• Share with community service organizations, the experts that helped them.
  • Storytelling– “What did I learn”

Art within Native Landscaping

Design art projects within a native landscape

Green infrastructure targeted:

  • Native Landscaping

Desired experience for students:

  • Cross curricula – art/science/math
  • Exploring new things
  • Youth voice/leadership
  • New materials
  • Mentoring
  • Culture

What students will need:

  • Guidance/leadership to understand and get excited
  • Research on native landscapes, sustainable materials (what they are, why they are important)
  • Location, calendar, transportation

Who students should meet as part of this work:

  • Partner with college students
  • Landscape/gardening experts

How students might share their work:

  • Community grand opening, with presentation by youth
  • Garden Gallery (art) night

Low tech watering systems

Create olla pots or other system to water gardens when students/volunteers may not be available to do so.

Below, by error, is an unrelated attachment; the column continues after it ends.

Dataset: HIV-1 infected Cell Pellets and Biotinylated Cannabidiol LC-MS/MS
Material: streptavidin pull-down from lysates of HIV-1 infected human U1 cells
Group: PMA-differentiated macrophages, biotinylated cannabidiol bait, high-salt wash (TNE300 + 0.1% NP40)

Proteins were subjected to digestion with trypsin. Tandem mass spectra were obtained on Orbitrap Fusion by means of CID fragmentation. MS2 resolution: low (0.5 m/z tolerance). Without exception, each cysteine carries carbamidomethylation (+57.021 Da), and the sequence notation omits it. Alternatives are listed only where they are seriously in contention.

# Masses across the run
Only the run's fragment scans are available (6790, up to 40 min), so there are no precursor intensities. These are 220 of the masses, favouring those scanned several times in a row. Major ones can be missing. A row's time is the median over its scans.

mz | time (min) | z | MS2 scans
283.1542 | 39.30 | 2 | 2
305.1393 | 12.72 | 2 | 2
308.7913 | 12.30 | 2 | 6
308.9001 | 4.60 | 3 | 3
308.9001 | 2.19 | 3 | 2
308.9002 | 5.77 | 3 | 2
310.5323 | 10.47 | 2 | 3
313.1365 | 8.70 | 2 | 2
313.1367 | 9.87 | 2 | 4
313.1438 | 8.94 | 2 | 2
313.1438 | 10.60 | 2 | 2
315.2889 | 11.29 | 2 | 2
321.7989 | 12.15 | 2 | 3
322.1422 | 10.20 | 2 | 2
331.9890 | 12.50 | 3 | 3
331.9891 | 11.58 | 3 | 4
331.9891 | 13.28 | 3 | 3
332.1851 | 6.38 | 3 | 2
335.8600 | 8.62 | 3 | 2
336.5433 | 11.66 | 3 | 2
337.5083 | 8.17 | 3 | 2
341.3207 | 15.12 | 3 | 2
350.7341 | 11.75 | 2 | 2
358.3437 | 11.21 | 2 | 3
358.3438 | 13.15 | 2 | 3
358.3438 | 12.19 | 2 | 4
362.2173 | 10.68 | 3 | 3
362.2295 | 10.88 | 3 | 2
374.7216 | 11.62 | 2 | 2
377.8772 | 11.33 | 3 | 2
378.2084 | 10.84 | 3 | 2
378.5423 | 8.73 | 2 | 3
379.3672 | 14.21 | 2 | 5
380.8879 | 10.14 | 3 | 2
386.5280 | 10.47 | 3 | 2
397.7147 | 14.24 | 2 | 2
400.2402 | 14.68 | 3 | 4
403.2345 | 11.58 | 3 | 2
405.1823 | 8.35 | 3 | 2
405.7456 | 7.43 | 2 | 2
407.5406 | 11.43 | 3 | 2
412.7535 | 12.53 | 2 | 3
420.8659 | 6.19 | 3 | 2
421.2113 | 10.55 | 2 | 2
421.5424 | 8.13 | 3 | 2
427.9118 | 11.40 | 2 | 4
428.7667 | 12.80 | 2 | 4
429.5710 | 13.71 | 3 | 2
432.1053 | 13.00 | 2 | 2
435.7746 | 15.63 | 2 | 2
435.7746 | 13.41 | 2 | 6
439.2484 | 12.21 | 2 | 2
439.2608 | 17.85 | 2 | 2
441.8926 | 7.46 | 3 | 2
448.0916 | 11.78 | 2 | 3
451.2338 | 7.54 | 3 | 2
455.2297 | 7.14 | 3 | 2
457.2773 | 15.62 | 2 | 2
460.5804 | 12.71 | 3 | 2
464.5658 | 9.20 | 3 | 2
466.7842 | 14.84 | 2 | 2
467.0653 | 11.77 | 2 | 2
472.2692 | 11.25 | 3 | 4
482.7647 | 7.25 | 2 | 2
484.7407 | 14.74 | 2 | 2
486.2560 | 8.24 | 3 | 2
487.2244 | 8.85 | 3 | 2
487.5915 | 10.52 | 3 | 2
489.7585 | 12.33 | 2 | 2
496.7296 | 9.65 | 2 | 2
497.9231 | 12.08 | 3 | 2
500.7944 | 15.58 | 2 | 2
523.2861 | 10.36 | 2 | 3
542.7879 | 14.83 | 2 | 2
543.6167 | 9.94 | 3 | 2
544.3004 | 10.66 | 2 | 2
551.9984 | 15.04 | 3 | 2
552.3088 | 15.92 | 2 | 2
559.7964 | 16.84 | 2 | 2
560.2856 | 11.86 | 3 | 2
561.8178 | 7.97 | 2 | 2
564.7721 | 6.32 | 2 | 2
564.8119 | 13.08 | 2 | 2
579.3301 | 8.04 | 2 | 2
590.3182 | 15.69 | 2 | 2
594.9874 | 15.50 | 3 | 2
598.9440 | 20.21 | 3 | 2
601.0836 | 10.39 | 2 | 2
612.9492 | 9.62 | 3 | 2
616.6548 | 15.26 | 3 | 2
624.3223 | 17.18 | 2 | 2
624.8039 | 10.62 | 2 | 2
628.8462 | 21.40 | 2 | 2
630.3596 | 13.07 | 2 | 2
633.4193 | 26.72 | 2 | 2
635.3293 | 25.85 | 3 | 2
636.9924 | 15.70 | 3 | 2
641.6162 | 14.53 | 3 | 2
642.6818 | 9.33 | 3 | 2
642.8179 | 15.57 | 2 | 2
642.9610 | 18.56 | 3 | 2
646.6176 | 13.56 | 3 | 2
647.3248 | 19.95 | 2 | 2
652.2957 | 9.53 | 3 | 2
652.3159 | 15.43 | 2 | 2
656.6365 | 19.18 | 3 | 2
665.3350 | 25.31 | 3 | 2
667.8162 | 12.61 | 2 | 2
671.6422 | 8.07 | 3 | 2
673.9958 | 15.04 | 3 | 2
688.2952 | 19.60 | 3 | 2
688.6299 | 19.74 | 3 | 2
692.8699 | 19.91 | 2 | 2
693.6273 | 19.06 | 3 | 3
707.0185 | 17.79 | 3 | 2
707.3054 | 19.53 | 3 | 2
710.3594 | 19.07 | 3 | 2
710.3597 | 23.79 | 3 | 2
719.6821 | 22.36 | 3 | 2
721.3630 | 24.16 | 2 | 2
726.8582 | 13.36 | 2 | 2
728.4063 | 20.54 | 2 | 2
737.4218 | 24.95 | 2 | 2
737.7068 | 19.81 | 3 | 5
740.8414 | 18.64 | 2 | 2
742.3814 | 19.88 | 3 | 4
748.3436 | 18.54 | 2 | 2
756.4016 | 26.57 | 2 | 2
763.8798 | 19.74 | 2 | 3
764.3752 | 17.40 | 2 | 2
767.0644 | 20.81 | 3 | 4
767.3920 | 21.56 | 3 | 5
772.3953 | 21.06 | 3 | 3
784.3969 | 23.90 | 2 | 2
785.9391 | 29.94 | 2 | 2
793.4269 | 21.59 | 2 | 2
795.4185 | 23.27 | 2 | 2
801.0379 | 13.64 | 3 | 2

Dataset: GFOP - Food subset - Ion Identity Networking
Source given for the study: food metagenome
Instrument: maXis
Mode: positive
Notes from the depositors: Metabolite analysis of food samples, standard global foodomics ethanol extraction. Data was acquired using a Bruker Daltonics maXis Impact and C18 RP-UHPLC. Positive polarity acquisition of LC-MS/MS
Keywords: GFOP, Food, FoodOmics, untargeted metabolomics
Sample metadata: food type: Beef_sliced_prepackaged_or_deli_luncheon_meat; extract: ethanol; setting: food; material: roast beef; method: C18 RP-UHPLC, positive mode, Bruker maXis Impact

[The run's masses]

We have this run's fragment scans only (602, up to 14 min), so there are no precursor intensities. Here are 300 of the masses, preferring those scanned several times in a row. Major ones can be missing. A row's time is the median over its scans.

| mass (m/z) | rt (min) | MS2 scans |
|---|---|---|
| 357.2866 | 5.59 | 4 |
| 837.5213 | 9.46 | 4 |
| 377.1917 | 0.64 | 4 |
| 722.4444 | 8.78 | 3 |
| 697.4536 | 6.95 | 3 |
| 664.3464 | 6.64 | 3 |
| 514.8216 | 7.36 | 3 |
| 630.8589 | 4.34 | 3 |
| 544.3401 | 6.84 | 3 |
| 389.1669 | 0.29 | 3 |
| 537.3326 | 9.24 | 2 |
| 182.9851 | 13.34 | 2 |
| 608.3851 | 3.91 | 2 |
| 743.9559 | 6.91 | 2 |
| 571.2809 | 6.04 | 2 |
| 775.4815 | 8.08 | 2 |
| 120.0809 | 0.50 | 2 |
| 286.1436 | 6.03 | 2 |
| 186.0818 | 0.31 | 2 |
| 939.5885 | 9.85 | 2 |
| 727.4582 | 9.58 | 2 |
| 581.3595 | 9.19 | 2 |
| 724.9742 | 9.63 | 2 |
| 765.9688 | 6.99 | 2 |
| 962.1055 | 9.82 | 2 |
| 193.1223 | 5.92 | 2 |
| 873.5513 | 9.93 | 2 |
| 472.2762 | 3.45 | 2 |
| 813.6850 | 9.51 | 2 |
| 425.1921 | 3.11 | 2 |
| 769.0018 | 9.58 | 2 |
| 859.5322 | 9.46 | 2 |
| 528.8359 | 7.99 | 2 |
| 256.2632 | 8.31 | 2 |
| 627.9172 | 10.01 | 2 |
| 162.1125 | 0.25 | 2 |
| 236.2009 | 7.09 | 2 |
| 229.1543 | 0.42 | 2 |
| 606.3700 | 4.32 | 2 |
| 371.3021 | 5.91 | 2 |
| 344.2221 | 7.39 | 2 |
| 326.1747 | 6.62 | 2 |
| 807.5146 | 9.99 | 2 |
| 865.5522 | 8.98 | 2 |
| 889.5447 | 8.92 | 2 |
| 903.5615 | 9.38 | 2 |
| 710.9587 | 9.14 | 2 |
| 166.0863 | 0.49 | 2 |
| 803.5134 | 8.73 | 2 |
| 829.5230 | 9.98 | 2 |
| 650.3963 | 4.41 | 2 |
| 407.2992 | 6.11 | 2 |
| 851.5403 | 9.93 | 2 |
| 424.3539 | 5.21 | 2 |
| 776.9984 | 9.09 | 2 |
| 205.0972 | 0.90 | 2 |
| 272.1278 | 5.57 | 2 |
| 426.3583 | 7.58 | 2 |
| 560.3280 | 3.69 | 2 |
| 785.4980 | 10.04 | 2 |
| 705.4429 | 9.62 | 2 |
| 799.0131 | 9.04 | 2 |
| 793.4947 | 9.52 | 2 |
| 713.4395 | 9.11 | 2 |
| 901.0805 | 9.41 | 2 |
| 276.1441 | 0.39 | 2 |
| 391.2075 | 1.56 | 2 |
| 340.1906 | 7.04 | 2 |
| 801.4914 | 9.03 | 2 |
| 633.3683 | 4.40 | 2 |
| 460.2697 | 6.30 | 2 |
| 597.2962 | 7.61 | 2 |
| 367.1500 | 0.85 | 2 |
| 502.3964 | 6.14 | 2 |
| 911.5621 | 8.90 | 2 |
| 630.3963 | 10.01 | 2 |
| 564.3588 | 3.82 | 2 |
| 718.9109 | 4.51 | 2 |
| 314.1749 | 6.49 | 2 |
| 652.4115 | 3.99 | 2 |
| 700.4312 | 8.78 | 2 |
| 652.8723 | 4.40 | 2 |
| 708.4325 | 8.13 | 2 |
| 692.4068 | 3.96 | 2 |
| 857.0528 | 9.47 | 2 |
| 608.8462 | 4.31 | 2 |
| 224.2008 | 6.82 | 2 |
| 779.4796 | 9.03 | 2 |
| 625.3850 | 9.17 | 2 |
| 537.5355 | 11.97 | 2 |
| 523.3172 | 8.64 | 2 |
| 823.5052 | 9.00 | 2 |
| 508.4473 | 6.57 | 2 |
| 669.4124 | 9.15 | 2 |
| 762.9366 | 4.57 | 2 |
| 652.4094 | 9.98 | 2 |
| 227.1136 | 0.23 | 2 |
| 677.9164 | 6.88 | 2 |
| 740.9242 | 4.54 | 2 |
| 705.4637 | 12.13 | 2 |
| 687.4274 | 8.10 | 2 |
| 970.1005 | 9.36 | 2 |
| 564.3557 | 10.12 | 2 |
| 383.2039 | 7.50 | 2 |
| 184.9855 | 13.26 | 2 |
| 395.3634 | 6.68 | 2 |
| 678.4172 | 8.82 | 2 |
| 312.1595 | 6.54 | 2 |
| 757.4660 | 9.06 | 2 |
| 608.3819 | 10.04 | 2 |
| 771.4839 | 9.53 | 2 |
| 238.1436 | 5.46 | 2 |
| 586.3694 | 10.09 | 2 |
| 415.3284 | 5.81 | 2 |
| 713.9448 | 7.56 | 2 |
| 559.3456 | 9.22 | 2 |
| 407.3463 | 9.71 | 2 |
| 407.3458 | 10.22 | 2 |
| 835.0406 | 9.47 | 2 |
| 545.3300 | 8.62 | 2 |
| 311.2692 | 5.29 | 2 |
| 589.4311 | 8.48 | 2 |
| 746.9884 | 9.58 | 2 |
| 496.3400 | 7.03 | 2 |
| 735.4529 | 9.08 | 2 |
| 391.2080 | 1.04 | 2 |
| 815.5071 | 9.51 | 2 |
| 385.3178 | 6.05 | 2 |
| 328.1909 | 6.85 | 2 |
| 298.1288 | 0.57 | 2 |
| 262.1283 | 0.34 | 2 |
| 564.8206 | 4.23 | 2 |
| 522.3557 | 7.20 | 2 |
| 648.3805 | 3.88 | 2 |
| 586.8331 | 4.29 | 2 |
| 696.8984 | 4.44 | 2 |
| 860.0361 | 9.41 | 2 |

Green infrastructure targeted:

  • Rain barrels & cisterns

Phases targeted:

  • Design
  • Installation
  • In Use

Desired experience for students:

  • Research the history of olla pots
  • Design a system where rain barrels fill the pots (how many rain barrels?)
  • Calculate how much water might be captured
  • Determine the size of pots that might be necessary for a particular garden or space
  • Monitor gardens to make sure the system is working
  • Compare performance at different times of year
  • Evaluate how the long the system can run without support
  • Calibrate the outflow rate from rain barrels so that it is most effective

What students will need:

  • History of olla pots & agriculture